To the People of England.

Morning Post and Daily Advertiser (11 October 1782).

Edward Rushton

Eight couplet Spenserians imitating Mark Akenside's Ode to the Country Gentlemen. The occasion for the poem was the negotiations to conclude the American war, which Edward Rushton regards as necessary to continue hostilities with France: "Then Britons rouse, your strength combine, | And baffle every fell design: | Oh! emulate your sires of old, | Whom pride or danger ne'er controul'd, | Rouse, and defend this spot of earth, | This sea-girt isle that gave you birth." The central stanzas praise the Irish Volunteers as a model of the kind of martial spirit Akenside had appealed to in the context of the Seven Year's War. James Lowther (1736-1802) was created earl of Lonsdale in 1784 for his political services; he was leading the opposition to Lord North in Parliament. The Earl of Suffolk had been a secretary of state in the 1770s. The poem is signed "Edward Rushton, Liverpool."

Rushton, an interesting poet and opponent of the slave trade, had previously published an irregular ode on the American Revolution in Lloyd's Evening Post (21 March 1781) 276. He seems to have favored this stanza for use in patriotic verse, employing it for an attack on Robert Southey's Carmen Triumphale composed more than thirty years after this early poem.

When bellowing warfare lords it round,
And death and loud uproar abound,
When Gallia, wild ambitious foe,
Oh! Britain aims thy overthrow;
When proud Iberia drains each mine,
Big with the same accurst design;
When Belgia's bold rapacious knaves
Have basely join'd th' aspiring slaves,
And foul rebellion, with averted eyes,
Rejects the offer'd terms, and all thy pow'r defies,

When thus with foes encircled round,
And not a friendly pow'r is found;
Is this a time, Oh Britons say,
On Pleasure's lap to die away?
Is this a time for long debate,
For narrow views, and factious heat?
Is this a time for calm repose,
When half the warring world are foes?
Oh! Britons rouse to patriotic deeds,
For oh! oppress'd with numbers, see your country bleeds.

Where is that glowing ardent zeal,
That spirit Britons wont to feel?
Where are your bold exertions gone,
And where the public virtue flown?
Heavens! how alter'd, how supine,
How slow t' embrace each great design,
How worthless pride and coward fears,
Keep thin your corps of Volunteers;
But languish Britons, view to your disgrace,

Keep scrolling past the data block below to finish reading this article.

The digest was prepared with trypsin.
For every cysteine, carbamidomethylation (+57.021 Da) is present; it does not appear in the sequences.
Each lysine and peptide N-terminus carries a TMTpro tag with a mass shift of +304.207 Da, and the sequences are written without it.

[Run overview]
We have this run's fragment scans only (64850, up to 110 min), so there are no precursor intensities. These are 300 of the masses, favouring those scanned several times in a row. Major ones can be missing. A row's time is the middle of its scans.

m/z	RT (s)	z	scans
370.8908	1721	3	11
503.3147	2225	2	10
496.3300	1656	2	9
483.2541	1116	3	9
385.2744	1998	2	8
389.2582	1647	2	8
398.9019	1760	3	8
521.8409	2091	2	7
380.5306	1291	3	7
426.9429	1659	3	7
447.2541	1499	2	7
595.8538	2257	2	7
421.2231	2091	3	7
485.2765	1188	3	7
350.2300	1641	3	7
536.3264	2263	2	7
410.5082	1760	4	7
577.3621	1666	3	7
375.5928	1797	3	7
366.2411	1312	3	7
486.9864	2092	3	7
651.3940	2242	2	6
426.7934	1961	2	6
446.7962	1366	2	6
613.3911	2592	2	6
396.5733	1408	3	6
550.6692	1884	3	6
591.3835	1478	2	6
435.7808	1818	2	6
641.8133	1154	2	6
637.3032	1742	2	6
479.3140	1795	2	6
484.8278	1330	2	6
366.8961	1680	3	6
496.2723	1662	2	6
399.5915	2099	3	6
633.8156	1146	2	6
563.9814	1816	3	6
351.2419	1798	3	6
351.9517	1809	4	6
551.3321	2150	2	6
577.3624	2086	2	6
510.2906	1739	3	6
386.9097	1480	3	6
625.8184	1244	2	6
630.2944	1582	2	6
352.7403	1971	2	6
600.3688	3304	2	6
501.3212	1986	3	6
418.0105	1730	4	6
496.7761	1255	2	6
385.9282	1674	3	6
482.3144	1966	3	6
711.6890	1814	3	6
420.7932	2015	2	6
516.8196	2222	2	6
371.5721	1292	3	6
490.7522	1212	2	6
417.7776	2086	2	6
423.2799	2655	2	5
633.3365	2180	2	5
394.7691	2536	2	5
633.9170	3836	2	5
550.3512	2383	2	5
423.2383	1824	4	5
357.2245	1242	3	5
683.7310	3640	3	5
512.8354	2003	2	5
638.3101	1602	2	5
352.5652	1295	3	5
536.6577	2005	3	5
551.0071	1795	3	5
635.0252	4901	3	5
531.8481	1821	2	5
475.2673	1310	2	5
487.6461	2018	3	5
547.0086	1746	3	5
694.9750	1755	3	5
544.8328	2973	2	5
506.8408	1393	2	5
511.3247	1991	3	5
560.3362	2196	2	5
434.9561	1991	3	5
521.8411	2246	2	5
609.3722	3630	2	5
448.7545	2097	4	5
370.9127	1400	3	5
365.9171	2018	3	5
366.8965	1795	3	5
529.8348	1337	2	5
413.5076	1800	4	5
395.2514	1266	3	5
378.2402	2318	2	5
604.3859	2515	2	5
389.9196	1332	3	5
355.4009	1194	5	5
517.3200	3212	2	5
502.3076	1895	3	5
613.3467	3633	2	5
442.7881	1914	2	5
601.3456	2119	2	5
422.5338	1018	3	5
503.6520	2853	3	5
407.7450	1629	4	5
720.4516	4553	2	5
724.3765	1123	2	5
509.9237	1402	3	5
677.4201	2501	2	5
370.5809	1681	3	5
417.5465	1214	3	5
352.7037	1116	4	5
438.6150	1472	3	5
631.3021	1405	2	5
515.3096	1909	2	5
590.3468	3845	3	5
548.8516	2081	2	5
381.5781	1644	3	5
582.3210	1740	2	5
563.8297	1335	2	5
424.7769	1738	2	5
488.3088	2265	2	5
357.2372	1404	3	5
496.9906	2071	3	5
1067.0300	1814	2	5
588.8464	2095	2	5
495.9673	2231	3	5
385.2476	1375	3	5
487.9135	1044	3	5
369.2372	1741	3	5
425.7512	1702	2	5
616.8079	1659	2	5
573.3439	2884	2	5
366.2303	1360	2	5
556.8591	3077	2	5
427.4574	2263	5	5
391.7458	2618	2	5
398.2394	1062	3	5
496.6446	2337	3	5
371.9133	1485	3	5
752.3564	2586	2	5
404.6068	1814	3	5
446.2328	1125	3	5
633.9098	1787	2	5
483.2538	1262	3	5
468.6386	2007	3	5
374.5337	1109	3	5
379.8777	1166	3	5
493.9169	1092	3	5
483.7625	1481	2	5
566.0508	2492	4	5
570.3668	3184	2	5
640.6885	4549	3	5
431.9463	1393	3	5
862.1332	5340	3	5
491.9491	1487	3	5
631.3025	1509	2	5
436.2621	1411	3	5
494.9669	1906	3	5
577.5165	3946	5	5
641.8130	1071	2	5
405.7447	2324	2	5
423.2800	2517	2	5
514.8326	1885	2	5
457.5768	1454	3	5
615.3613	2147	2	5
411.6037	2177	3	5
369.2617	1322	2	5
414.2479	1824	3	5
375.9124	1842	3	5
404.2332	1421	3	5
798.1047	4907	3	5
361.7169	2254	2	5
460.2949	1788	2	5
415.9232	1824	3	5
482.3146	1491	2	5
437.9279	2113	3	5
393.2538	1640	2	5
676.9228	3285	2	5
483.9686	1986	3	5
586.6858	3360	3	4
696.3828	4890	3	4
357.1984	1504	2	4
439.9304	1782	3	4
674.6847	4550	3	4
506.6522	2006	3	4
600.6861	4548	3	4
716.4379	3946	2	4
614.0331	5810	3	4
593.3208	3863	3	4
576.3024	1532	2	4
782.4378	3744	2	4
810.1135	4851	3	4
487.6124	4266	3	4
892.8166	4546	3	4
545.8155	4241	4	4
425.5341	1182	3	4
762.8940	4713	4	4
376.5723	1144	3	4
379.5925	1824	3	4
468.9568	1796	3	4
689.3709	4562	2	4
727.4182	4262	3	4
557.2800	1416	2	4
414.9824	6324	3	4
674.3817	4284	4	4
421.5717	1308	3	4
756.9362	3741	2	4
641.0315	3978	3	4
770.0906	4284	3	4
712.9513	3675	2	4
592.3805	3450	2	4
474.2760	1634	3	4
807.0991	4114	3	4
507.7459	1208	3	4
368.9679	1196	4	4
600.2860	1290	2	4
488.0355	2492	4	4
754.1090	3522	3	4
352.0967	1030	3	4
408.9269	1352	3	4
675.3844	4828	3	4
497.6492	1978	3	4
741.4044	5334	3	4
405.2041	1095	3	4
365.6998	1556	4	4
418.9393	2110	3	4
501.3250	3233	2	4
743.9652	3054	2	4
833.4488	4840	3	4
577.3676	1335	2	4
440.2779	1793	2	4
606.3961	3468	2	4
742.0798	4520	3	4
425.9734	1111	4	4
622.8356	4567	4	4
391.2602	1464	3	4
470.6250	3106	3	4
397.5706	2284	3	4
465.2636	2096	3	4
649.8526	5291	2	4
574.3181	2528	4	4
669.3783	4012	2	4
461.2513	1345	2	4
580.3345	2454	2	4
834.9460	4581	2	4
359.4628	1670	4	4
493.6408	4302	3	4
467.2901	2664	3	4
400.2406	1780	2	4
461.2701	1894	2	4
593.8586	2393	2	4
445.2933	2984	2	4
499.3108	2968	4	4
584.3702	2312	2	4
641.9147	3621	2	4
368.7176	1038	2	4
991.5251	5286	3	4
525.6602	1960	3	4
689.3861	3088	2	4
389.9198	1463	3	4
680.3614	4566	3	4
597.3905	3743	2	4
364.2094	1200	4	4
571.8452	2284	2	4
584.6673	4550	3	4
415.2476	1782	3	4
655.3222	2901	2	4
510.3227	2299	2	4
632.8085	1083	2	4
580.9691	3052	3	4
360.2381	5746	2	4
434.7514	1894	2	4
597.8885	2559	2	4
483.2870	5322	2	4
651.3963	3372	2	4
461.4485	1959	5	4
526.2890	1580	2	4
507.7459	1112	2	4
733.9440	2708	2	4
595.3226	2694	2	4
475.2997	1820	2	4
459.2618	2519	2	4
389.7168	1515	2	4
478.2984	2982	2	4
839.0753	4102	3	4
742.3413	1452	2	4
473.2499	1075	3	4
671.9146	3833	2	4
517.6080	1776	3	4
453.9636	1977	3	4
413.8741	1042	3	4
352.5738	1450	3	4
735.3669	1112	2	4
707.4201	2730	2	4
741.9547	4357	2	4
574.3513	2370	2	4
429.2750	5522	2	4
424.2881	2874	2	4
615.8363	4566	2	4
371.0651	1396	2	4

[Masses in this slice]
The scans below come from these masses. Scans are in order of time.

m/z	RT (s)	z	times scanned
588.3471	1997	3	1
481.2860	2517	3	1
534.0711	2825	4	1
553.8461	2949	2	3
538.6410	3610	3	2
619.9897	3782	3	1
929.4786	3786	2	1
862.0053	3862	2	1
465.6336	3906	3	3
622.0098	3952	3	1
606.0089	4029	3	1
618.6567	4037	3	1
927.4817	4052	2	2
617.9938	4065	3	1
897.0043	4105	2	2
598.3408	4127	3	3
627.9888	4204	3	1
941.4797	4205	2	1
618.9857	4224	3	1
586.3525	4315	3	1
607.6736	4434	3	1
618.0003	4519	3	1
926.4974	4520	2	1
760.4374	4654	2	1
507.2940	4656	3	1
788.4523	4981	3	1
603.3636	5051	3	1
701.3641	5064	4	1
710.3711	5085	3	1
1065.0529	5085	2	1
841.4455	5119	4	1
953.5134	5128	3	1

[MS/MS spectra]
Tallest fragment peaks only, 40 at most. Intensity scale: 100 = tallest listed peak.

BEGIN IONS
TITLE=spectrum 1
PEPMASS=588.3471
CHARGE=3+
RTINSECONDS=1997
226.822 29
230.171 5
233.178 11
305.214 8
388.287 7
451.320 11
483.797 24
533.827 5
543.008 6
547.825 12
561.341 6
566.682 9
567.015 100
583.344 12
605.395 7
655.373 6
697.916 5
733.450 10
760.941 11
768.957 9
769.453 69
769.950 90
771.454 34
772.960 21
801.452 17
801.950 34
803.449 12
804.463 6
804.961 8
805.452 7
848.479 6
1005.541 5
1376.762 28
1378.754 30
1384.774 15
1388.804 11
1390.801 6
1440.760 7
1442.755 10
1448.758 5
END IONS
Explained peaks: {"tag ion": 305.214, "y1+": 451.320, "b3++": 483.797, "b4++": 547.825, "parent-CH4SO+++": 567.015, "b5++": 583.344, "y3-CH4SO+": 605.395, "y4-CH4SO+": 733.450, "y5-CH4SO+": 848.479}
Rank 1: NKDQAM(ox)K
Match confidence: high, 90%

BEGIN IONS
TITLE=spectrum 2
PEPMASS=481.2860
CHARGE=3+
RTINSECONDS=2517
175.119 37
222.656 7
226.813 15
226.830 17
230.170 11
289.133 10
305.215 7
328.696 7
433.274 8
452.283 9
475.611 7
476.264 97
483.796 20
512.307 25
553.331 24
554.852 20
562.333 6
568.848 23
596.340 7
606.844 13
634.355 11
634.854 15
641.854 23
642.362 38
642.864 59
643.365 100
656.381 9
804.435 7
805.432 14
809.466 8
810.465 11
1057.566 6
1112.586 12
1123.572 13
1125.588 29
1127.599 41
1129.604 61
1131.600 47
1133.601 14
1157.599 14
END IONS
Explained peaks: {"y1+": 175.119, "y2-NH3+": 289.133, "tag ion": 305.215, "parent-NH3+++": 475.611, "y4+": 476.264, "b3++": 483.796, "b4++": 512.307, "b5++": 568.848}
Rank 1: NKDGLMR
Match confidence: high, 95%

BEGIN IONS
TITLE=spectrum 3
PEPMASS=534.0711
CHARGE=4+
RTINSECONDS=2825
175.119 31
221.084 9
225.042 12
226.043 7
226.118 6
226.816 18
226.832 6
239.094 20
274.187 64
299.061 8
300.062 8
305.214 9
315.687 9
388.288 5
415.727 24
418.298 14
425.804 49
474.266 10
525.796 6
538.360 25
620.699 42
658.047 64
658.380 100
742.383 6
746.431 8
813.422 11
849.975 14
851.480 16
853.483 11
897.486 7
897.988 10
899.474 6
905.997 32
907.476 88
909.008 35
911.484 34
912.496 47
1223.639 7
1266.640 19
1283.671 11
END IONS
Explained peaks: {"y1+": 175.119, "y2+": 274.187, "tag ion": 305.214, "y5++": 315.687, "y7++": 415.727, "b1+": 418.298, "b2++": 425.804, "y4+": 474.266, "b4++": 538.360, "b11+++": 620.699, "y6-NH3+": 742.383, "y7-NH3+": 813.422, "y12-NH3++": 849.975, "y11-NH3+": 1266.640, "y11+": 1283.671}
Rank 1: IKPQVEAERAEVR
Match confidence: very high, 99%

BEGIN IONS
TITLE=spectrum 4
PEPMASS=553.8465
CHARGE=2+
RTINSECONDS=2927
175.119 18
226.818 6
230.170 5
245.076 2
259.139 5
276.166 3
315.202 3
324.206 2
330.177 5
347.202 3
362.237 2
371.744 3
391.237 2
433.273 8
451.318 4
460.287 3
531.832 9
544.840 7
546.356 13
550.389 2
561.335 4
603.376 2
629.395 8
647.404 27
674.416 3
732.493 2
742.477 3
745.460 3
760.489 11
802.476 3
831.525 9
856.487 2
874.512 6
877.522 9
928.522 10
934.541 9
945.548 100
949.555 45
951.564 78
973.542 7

What animation marks Hibernia's manly race.

When danger shew'd her frightful mien,
No impotent attempts were seen.
No frigid meeting stain'd their land,
They rose a bold, a patriot band:
No narrow views, no dastard fear,
No supercilious pride was there,
All ranks, all parties feel the flame,
And glow at Freedom's sacred name;
All, all self-arm'd and self-array'd appear,
And at the artist's side is seen the noble Peer.

'Twas thus they rose, and thus they stand,
The guardians of a rising land,
Disdaining ease, respected, fear'd,
And with a nation's plaudits cheer'd;
Oh! that Britannia's sons would rise,
Like them intrepid, bold, and wise,
Like them deserve the patriot name,
And rise from apathy to flame—
Ambition soon wou'd give the contest o'er,
And soon wou'd meek-ey'd peace be wafted to our shore.

Tho' baleful anger spreads around,
Yet sparks of virtue still are found,
SUFFOLK, whose sons shall live in fame,
And thee, Oh! LOWTHER, thee, whose name
Can never die, whose noble mind
High-soaring, tow'rs above thy kind.
Oh! Britons, join this godlike man,
Swift, swift, adopt his patriotic plan,
Your country then may raise her awful form,
And with unequal fury hurl the warring storm.

Each envious state wou'd loath the sight,
And curse a flame so wond'rous bright;
Ambition, with desponding mien,
And nerveless arm would then be seen;
Despair wou'd sit on Treachery's face,
And Craft, dismay'd, would point at Peace;
Ingratitude wou'd drop her crest,
And fold a parent to her breast,
And Albion then invincible wou'd stand,
Ride o'er the boist'rous surge, or wave the olive wand.

Then Britons rouse, your strength combine,
And baffle every fell design:
Oh! emulate your sires of old,
Whom pride or danger ne'er controul'd,
Rouse, and defend this spot of earth,
This sea-girt isle that gave you birth,
Let every arm prepare the blow;
Then, like a wounded lion robb'd of prey,
Wou'd Britain strike her foes with terror and dismay.